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The link between social representations of HIV/AIDS and sexual behaviour amongst young people in Ghana and the U.K.

Baah-Odoom, Dinah (2010)
Ph.D. thesis, University of Birmingham.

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The social representation approach to understanding HIV/AIDS focuses on the ideas about the disease that are current in a society. A major claim arising from this approach is that blaming others for the spread of the disease allows individuals within the mainstream society to feel relatively safe from the disease, and so they do not take sufficient steps to protect themselves against the disease. This hypothesis was tested in three questionnaire studies involving two samples of young people from Ghana (N=460 and N=238) and one from the U.K. (N=221). Blaming others was measured in terms of beliefs about the origins of HIV/AIDS; blaming attitudes towards specific marginal groups within society; and stigmatizing attitudes towards those with the disease. The results of these studies provided some evidence in support of the hypothesis in relation to stigma (but not the other blaming variables). In both studies, there was a significant association between greater stigmatizing attitudes and reduced intentions to practice safe sex; and this relationship was mediated by reduced perceptions of vulnerability to the disease. Stigmatizing attitudes made a significant unique contribution to the variance in sexual intentions over and above the contribution of variables derived from the theory of planned behaviour and the health belief model. A large percentage of the Ghana samples showed negative attitudes towards condom use and stigmatizing attitudes towards those with HIV/AIDS, indicating a need for social policy to address these issues.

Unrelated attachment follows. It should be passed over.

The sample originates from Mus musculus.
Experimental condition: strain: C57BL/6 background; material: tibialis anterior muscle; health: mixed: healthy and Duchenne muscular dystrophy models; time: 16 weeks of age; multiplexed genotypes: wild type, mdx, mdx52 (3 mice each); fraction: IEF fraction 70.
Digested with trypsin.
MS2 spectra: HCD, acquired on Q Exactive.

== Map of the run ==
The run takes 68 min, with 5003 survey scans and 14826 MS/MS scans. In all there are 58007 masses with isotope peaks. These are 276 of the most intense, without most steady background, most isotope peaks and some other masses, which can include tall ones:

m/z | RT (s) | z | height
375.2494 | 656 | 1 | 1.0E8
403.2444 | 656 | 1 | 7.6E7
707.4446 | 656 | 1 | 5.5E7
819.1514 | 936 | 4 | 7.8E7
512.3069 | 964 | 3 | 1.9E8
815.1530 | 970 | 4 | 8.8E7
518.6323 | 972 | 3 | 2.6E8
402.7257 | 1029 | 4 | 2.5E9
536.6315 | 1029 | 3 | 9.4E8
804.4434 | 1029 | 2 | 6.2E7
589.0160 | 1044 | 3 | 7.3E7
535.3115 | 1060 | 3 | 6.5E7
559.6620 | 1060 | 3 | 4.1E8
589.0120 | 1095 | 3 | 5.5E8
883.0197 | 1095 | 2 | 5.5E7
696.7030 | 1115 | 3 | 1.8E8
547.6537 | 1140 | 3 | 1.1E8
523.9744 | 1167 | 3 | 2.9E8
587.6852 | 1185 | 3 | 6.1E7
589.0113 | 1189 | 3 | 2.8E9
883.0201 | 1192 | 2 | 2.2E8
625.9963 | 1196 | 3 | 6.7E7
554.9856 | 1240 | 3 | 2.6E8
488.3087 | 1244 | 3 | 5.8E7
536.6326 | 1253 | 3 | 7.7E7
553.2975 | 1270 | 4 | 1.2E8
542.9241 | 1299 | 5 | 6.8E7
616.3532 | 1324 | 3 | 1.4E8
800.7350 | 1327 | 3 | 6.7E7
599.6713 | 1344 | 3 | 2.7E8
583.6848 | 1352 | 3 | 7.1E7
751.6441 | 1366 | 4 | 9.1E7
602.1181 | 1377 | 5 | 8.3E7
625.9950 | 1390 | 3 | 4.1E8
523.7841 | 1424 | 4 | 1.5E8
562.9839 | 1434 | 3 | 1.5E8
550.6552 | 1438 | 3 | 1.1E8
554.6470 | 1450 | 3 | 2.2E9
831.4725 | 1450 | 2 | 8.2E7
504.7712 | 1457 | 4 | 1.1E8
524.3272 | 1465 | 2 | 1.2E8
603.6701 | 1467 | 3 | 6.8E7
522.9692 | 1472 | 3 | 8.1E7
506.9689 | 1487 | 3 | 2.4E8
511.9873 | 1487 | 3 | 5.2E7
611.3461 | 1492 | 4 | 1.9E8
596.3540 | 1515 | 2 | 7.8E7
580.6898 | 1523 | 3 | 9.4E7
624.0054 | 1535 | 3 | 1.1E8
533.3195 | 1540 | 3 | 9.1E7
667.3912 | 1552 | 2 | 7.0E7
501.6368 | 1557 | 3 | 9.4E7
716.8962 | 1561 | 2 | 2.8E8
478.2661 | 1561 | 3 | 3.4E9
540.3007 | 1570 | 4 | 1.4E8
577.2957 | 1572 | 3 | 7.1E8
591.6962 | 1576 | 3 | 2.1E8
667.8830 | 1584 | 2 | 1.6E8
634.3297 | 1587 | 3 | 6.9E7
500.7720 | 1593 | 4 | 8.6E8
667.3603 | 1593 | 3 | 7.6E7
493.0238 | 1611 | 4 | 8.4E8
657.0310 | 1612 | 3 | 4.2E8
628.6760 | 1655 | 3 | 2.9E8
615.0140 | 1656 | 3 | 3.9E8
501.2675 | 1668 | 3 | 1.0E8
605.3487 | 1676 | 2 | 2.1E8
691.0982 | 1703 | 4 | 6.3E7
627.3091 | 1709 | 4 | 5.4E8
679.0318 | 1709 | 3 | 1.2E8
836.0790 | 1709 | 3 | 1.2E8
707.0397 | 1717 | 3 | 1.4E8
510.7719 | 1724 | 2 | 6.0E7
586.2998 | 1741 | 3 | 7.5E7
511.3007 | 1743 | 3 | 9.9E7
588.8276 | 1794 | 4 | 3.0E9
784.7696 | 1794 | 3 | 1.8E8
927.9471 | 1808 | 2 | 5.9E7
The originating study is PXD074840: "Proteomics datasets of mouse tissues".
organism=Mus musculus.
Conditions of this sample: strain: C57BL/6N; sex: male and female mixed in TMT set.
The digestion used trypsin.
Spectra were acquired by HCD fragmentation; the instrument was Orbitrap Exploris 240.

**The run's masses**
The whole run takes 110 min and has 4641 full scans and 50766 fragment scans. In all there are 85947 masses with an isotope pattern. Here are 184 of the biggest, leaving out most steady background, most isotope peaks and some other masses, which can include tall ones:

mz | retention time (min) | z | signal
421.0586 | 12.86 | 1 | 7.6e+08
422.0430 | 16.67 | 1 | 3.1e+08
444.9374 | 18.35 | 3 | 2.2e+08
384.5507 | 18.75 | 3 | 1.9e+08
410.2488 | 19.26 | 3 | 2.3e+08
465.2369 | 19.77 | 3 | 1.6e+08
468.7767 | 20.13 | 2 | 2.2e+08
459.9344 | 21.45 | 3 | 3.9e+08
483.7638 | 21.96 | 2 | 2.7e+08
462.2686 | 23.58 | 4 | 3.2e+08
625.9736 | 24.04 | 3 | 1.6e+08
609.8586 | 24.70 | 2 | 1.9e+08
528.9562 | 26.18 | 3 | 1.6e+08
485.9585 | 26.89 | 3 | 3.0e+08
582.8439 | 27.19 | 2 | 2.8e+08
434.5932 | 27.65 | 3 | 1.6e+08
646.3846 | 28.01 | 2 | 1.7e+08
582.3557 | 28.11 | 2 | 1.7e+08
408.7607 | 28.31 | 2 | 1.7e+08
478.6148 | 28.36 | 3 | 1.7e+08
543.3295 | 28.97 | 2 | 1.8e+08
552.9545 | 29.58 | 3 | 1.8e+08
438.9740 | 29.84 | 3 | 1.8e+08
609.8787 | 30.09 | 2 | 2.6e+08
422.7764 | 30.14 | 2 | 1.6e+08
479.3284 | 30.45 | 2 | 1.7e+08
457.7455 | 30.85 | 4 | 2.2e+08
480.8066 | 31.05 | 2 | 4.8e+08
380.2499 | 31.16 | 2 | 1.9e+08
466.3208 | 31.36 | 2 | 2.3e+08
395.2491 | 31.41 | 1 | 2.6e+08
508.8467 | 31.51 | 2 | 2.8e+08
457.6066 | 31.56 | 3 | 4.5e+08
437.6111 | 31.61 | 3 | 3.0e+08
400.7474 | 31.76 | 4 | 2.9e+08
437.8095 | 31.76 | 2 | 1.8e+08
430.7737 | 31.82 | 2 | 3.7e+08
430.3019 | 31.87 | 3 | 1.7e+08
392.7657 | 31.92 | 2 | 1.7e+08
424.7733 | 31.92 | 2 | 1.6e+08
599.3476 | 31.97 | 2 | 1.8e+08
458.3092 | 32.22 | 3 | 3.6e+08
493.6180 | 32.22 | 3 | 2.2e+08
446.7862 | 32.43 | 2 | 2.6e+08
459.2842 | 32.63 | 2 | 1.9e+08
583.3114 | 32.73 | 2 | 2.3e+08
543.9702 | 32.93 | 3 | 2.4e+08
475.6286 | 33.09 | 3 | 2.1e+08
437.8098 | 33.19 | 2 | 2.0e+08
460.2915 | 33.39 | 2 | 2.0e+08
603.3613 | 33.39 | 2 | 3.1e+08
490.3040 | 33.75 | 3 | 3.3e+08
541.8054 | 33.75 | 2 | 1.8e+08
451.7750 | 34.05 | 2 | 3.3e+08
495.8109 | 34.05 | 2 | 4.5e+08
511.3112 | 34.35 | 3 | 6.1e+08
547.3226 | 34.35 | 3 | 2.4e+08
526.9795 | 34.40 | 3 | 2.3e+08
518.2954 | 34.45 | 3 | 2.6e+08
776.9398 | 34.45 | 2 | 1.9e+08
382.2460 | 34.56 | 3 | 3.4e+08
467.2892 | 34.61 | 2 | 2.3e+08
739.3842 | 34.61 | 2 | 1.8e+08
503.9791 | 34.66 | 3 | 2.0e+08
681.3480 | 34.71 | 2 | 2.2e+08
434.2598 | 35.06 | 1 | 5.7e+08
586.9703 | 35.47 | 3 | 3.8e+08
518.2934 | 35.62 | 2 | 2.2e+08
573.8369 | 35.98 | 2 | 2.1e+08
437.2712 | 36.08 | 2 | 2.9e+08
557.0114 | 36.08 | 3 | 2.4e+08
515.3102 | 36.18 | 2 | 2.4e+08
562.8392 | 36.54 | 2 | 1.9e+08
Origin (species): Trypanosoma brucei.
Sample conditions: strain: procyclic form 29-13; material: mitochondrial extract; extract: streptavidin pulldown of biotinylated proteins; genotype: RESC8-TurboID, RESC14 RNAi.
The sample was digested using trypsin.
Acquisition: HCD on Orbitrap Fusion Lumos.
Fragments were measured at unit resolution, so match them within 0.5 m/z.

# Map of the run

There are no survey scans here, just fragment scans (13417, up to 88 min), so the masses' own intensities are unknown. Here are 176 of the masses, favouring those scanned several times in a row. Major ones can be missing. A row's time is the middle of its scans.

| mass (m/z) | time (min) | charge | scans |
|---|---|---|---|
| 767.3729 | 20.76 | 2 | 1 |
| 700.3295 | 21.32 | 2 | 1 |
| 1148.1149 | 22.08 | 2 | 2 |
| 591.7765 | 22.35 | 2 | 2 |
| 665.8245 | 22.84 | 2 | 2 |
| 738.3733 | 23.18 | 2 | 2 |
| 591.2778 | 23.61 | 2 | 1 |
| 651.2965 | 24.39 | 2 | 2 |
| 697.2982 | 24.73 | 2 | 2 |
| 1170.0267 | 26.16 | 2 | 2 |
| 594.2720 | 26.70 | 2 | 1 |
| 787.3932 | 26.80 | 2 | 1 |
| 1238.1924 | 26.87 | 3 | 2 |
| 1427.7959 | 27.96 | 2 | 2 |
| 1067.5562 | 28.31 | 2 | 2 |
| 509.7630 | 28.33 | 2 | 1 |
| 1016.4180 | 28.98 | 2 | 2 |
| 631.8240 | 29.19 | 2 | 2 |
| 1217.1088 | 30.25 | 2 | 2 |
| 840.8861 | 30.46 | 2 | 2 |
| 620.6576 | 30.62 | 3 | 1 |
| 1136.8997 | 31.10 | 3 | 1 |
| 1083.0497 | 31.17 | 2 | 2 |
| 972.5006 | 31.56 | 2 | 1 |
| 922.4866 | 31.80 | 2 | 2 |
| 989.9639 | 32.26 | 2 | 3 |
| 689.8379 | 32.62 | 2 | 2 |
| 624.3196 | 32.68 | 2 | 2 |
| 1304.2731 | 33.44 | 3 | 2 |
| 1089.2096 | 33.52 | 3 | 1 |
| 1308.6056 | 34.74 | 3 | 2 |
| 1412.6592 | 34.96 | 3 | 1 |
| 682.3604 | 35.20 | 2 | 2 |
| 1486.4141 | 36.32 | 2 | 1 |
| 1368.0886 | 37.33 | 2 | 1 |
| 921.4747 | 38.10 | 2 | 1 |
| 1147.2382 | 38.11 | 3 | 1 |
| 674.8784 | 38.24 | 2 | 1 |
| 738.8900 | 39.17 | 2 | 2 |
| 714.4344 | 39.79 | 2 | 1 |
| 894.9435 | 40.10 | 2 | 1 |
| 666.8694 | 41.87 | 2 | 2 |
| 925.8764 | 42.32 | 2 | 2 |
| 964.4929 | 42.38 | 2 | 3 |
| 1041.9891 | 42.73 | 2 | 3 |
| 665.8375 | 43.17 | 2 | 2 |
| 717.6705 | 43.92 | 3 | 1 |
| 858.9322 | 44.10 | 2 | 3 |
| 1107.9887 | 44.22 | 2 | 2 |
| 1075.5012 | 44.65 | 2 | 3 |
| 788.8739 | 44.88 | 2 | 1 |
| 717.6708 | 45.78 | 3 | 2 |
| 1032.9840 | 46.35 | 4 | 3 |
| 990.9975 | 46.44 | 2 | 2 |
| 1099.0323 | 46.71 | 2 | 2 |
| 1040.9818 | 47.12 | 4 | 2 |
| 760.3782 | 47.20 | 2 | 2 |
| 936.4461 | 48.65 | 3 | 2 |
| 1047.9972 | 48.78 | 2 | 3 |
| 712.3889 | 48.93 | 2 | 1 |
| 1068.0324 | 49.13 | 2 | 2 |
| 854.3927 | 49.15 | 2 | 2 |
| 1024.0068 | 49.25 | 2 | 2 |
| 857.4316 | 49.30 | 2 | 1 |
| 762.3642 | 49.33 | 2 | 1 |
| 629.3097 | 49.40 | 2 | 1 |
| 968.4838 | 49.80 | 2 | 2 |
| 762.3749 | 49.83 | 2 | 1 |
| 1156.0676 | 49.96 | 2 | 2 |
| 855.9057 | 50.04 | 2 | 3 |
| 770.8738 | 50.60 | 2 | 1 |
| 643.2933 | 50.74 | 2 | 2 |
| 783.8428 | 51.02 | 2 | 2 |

Type of Work:Ph.D. thesis.
School/Faculty:Colleges (2008 onwards) > College of Life & Environmental Sciences
Department:School of Psychology
Subjects:BF Psychology
Institution:University of Birmingham
ID Code:493
This unpublished thesis/dissertation is copyright of the author and/or third parties. The intellectual property rights of the author or third parties in respect of this work are as defined by The Copyright Designs and Patents Act 1988 or as modified by any successor legislation. Any use made of information contained in this thesis/dissertation must be in accordance with that legislation and must be properly acknowledged. Further distribution or reproduction in any format is prohibited without the permission of the copyright holder.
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